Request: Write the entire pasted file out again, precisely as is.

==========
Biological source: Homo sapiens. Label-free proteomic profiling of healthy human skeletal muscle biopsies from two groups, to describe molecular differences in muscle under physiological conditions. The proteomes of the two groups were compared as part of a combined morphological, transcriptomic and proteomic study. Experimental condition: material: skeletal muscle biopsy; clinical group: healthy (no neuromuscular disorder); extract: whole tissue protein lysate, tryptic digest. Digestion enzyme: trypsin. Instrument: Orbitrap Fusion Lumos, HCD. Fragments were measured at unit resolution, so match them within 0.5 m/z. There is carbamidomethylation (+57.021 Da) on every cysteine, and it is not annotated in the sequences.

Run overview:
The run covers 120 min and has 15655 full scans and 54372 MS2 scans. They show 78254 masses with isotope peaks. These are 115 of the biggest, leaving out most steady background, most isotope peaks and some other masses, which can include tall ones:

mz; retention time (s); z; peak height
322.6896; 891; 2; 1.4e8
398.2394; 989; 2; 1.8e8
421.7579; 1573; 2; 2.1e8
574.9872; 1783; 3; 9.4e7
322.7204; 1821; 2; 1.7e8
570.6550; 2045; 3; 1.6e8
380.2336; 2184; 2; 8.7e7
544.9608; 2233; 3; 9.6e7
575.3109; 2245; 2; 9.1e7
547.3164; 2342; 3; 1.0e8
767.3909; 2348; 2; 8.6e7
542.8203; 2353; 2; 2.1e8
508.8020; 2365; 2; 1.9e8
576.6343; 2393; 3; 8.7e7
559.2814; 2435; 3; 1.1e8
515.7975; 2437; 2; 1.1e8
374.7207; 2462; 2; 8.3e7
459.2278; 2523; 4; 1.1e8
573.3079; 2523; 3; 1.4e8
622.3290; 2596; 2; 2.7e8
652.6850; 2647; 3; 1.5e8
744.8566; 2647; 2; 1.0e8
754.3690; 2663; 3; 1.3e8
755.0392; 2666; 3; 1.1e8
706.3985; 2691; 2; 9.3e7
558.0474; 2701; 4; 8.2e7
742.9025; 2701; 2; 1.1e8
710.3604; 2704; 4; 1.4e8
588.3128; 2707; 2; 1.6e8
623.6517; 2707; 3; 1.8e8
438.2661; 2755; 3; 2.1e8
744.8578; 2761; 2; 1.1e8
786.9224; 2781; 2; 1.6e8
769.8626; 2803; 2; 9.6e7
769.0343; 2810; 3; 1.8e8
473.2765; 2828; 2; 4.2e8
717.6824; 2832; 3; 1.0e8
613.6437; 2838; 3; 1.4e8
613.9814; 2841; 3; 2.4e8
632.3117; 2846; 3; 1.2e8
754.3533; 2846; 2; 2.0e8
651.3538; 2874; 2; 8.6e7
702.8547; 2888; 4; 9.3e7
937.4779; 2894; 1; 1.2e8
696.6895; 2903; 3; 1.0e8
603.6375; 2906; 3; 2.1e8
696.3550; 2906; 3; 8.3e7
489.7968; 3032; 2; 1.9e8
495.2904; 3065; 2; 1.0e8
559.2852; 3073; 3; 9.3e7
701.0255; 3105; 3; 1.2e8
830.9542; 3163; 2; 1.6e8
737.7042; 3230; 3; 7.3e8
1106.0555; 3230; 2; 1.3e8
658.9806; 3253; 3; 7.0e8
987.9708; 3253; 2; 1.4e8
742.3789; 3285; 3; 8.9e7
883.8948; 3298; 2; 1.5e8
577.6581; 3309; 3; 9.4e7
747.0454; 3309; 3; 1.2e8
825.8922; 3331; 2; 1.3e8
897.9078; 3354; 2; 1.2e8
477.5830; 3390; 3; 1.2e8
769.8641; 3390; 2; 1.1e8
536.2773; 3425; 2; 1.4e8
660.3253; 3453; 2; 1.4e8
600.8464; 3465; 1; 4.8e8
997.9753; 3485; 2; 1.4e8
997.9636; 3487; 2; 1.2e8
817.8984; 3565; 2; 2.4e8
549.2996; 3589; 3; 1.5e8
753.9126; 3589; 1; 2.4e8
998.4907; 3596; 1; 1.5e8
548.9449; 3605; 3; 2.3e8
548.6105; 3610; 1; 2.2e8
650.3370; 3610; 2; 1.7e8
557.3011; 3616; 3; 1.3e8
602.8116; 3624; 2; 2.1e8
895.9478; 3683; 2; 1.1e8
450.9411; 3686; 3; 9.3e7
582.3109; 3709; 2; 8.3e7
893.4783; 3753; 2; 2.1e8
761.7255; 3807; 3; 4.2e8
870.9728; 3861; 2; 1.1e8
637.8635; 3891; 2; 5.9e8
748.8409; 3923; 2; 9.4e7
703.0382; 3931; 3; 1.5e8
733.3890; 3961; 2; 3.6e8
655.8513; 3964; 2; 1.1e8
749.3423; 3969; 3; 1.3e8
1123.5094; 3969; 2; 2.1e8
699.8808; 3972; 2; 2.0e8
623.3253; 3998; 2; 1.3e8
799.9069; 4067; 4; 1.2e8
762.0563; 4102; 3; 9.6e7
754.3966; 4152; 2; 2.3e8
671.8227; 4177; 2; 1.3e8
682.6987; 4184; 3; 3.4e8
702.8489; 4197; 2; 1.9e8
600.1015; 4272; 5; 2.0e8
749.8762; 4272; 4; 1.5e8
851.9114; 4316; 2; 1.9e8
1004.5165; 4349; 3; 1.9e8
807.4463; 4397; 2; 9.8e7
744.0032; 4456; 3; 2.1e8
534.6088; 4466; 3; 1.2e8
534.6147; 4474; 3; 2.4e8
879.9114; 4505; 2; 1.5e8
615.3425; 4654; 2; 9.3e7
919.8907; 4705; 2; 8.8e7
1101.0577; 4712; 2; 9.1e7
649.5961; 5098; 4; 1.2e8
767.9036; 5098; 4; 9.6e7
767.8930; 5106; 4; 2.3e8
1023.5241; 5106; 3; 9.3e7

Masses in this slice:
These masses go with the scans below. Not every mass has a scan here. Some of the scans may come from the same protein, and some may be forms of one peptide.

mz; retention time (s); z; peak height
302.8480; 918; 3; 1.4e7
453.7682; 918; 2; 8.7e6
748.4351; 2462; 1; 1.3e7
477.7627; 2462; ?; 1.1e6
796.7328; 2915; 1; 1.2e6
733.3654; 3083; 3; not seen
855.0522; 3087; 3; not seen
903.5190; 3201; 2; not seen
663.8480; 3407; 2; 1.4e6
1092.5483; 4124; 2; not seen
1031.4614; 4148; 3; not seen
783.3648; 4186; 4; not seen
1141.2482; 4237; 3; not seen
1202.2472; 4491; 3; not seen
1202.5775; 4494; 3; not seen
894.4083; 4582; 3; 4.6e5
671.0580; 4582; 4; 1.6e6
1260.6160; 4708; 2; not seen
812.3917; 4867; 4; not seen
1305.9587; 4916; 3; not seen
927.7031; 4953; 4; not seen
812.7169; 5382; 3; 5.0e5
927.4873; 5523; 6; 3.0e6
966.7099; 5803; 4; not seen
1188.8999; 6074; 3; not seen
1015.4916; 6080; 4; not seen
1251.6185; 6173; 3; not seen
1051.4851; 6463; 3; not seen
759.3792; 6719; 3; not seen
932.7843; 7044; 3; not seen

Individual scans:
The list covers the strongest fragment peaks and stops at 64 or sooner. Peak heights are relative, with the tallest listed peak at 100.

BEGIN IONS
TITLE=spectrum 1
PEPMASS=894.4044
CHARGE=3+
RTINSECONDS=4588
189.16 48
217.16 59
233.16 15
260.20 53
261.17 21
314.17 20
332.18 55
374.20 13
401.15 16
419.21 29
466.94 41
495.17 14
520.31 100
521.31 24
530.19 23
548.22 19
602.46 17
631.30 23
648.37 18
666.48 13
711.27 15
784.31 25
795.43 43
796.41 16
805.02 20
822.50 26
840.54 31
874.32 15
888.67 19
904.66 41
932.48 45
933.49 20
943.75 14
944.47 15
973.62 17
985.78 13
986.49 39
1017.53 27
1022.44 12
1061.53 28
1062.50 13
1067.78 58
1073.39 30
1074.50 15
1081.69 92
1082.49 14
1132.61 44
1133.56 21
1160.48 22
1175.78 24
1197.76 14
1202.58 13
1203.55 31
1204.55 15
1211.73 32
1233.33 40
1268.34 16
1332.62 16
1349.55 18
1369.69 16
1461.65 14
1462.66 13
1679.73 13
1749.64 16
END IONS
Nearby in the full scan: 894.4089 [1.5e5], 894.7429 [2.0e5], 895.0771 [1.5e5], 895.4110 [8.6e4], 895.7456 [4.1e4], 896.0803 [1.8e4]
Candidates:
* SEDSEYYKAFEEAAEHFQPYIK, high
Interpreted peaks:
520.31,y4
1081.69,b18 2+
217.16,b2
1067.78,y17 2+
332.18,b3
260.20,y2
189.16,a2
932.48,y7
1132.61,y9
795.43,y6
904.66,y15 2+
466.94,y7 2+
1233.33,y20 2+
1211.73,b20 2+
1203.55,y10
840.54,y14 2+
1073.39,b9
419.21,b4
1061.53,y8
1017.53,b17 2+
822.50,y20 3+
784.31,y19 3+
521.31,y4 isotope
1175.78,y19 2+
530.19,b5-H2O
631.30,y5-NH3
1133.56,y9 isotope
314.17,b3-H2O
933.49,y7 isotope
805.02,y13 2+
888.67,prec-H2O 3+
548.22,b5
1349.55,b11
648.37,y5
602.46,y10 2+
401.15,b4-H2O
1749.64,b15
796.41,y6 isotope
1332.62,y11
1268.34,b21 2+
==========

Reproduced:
Biological source: Homo sapiens. Label-free proteomic profiling of healthy human skeletal muscle biopsies from two groups, to describe molecular differences in muscle under physiological conditions. The proteomes of the two groups were compared as part of a combined morphological, transcriptomic and proteomic study. Experimental condition: material: skeletal muscle biopsy; clinical group: healthy (no neuromuscular disorder); extract: whole tissue protein lysate, tryptic digest. Digestion enzyme: trypsin. Instrument: Orbitrap Fusion Lumos, HCD. Fragments were measured at unit resolution, so match them within 0.5 m/z. There is carbamidomethylation (+57.021 Da) on every cysteine, and it is not annotated in the sequences.

Run overview:
The run covers 120 min and has 15655 full scans and 54372 MS2 scans. They show 78254 masses with isotope peaks. These are 115 of the biggest, leaving out most steady background, most isotope peaks and some other masses, which can include tall ones:

mz; retention time (s); z; peak height
322.6896; 891; 2; 1.4e8
398.2394; 989; 2; 1.8e8
421.7579; 1573; 2; 2.1e8
574.9872; 1783; 3; 9.4e7
322.7204; 1821; 2; 1.7e8
570.6550; 2045; 3; 1.6e8
380.2336; 2184; 2; 8.7e7
544.9608; 2233; 3; 9.6e7
575.3109; 2245; 2; 9.1e7
547.3164; 2342; 3; 1.0e8
767.3909; 2348; 2; 8.6e7
542.8203; 2353; 2; 2.1e8
508.8020; 2365; 2; 1.9e8
576.6343; 2393; 3; 8.7e7
559.2814; 2435; 3; 1.1e8
515.7975; 2437; 2; 1.1e8
374.7207; 2462; 2; 8.3e7
459.2278; 2523; 4; 1.1e8
573.3079; 2523; 3; 1.4e8
622.3290; 2596; 2; 2.7e8
652.6850; 2647; 3; 1.5e8
744.8566; 2647; 2; 1.0e8
754.3690; 2663; 3; 1.3e8
755.0392; 2666; 3; 1.1e8
706.3985; 2691; 2; 9.3e7
558.0474; 2701; 4; 8.2e7
742.9025; 2701; 2; 1.1e8
710.3604; 2704; 4; 1.4e8
588.3128; 2707; 2; 1.6e8
623.6517; 2707; 3; 1.8e8
438.2661; 2755; 3; 2.1e8
744.8578; 2761; 2; 1.1e8
786.9224; 2781; 2; 1.6e8
769.8626; 2803; 2; 9.6e7
769.0343; 2810; 3; 1.8e8
473.2765; 2828; 2; 4.2e8
717.6824; 2832; 3; 1.0e8
613.6437; 2838; 3; 1.4e8
613.9814; 2841; 3; 2.4e8
632.3117; 2846; 3; 1.2e8
754.3533; 2846; 2; 2.0e8
651.3538; 2874; 2; 8.6e7
702.8547; 2888; 4; 9.3e7
937.4779; 2894; 1; 1.2e8
696.6895; 2903; 3; 1.0e8
603.6375; 2906; 3; 2.1e8
696.3550; 2906; 3; 8.3e7
489.7968; 3032; 2; 1.9e8
495.2904; 3065; 2; 1.0e8
559.2852; 3073; 3; 9.3e7
701.0255; 3105; 3; 1.2e8
830.9542; 3163; 2; 1.6e8
737.7042; 3230; 3; 7.3e8
1106.0555; 3230; 2; 1.3e8
658.9806; 3253; 3; 7.0e8
987.9708; 3253; 2; 1.4e8
742.3789; 3285; 3; 8.9e7
883.8948; 3298; 2; 1.5e8
577.6581; 3309; 3; 9.4e7
747.0454; 3309; 3; 1.2e8
825.8922; 3331; 2; 1.3e8
897.9078; 3354; 2; 1.2e8
477.5830; 3390; 3; 1.2e8
769.8641; 3390; 2; 1.1e8
536.2773; 3425; 2; 1.4e8
660.3253; 3453; 2; 1.4e8
600.8464; 3465; 1; 4.8e8
997.9753; 3485; 2; 1.4e8
997.9636; 3487; 2; 1.2e8
817.8984; 3565; 2; 2.4e8
549.2996; 3589; 3; 1.5e8
753.9126; 3589; 1; 2.4e8
998.4907; 3596; 1; 1.5e8
548.9449; 3605; 3; 2.3e8
548.6105; 3610; 1; 2.2e8
650.3370; 3610; 2; 1.7e8
557.3011; 3616; 3; 1.3e8
602.8116; 3624; 2; 2.1e8
895.9478; 3683; 2; 1.1e8
450.9411; 3686; 3; 9.3e7
582.3109; 3709; 2; 8.3e7
893.4783; 3753; 2; 2.1e8
761.7255; 3807; 3; 4.2e8
870.9728; 3861; 2; 1.1e8
637.8635; 3891; 2; 5.9e8
748.8409; 3923; 2; 9.4e7
703.0382; 3931; 3; 1.5e8
733.3890; 3961; 2; 3.6e8
655.8513; 3964; 2; 1.1e8
749.3423; 3969; 3; 1.3e8
1123.5094; 3969; 2; 2.1e8
699.8808; 3972; 2; 2.0e8
623.3253; 3998; 2; 1.3e8
799.9069; 4067; 4; 1.2e8
762.0563; 4102; 3; 9.6e7
754.3966; 4152; 2; 2.3e8
671.8227; 4177; 2; 1.3e8
682.6987; 4184; 3; 3.4e8
702.8489; 4197; 2; 1.9e8
600.1015; 4272; 5; 2.0e8
749.8762; 4272; 4; 1.5e8
851.9114; 4316; 2; 1.9e8
1004.5165; 4349; 3; 1.9e8
807.4463; 4397; 2; 9.8e7
744.0032; 4456; 3; 2.1e8
534.6088; 4466; 3; 1.2e8
534.6147; 4474; 3; 2.4e8
879.9114; 4505; 2; 1.5e8
615.3425; 4654; 2; 9.3e7
919.8907; 4705; 2; 8.8e7
1101.0577; 4712; 2; 9.1e7
649.5961; 5098; 4; 1.2e8
767.9036; 5098; 4; 9.6e7
767.8930; 5106; 4; 2.3e8
1023.5241; 5106; 3; 9.3e7

Masses in this slice:
These masses go with the scans below. Not every mass has a scan here. Some of the scans may come from the same protein, and some may be forms of one peptide.

mz; retention time (s); z; peak height
302.8480; 918; 3; 1.4e7
453.7682; 918; 2; 8.7e6
748.4351; 2462; 1; 1.3e7
477.7627; 2462; ?; 1.1e6
796.7328; 2915; 1; 1.2e6
733.3654; 3083; 3; not seen
855.0522; 3087; 3; not seen
903.5190; 3201; 2; not seen
663.8480; 3407; 2; 1.4e6
1092.5483; 4124; 2; not seen
1031.4614; 4148; 3; not seen
783.3648; 4186; 4; not seen
1141.2482; 4237; 3; not seen
1202.2472; 4491; 3; not seen
1202.5775; 4494; 3; not seen
894.4083; 4582; 3; 4.6e5
671.0580; 4582; 4; 1.6e6
1260.6160; 4708; 2; not seen
812.3917; 4867; 4; not seen
1305.9587; 4916; 3; not seen
927.7031; 4953; 4; not seen
812.7169; 5382; 3; 5.0e5
927.4873; 5523; 6; 3.0e6
966.7099; 5803; 4; not seen
1188.8999; 6074; 3; not seen
1015.4916; 6080; 4; not seen
1251.6185; 6173; 3; not seen
1051.4851; 6463; 3; not seen
759.3792; 6719; 3; not seen
932.7843; 7044; 3; not seen

Individual scans:
The list covers the strongest fragment peaks and stops at 64 or sooner. Peak heights are relative, with the tallest listed peak at 100.

BEGIN IONS
TITLE=spectrum 1
PEPMASS=894.4044
CHARGE=3+
RTINSECONDS=4588
189.16 48
217.16 59
233.16 15
260.20 53
261.17 21
314.17 20
332.18 55
374.20 13
401.15 16
419.21 29
466.94 41
495.17 14
520.31 100
521.31 24
530.19 23
548.22 19
602.46 17
631.30 23
648.37 18
666.48 13
711.27 15
784.31 25
795.43 43
796.41 16
805.02 20
822.50 26
840.54 31
874.32 15
888.67 19
904.66 41
932.48 45
933.49 20
943.75 14
944.47 15
973.62 17
985.78 13
986.49 39
1017.53 27
1022.44 12
1061.53 28
1062.50 13
1067.78 58
1073.39 30
1074.50 15
1081.69 92
1082.49 14
1132.61 44
1133.56 21
1160.48 22
1175.78 24
1197.76 14
1202.58 13
1203.55 31
1204.55 15
1211.73 32
1233.33 40
1268.34 16
1332.62 16
1349.55 18
1369.69 16
1461.65 14
1462.66 13
1679.73 13
1749.64 16
END IONS
Nearby in the full scan: 894.4089 [1.5e5], 894.7429 [2.0e5], 895.0771 [1.5e5], 895.4110 [8.6e4], 895.7456 [4.1e4], 896.0803 [1.8e4]
Candidates:
* SEDSEYYKAFEEAAEHFQPYIK, high
Interpreted peaks:
520.31,y4
1081.69,b18 2+
217.16,b2
1067.78,y17 2+
332.18,b3
260.20,y2
189.16,a2
932.48,y7
1132.61,y9
795.43,y6
904.66,y15 2+
466.94,y7 2+
1233.33,y20 2+
1211.73,b20 2+
1203.55,y10
840.54,y14 2+
1073.39,b9
419.21,b4
1061.53,y8
1017.53,b17 2+
822.50,y20 3+
784.31,y19 3+
521.31,y4 isotope
1175.78,y19 2+
530.19,b5-H2O
631.30,y5-NH3
1133.56,y9 isotope
314.17,b3-H2O
933.49,y7 isotope
805.02,y13 2+
888.67,prec-H2O 3+
548.22,b5
1349.55,b11
648.37,y5
602.46,y10 2+
401.15,b4-H2O
1749.64,b15
796.41,y6 isotope
1332.62,y11
1268.34,b21 2+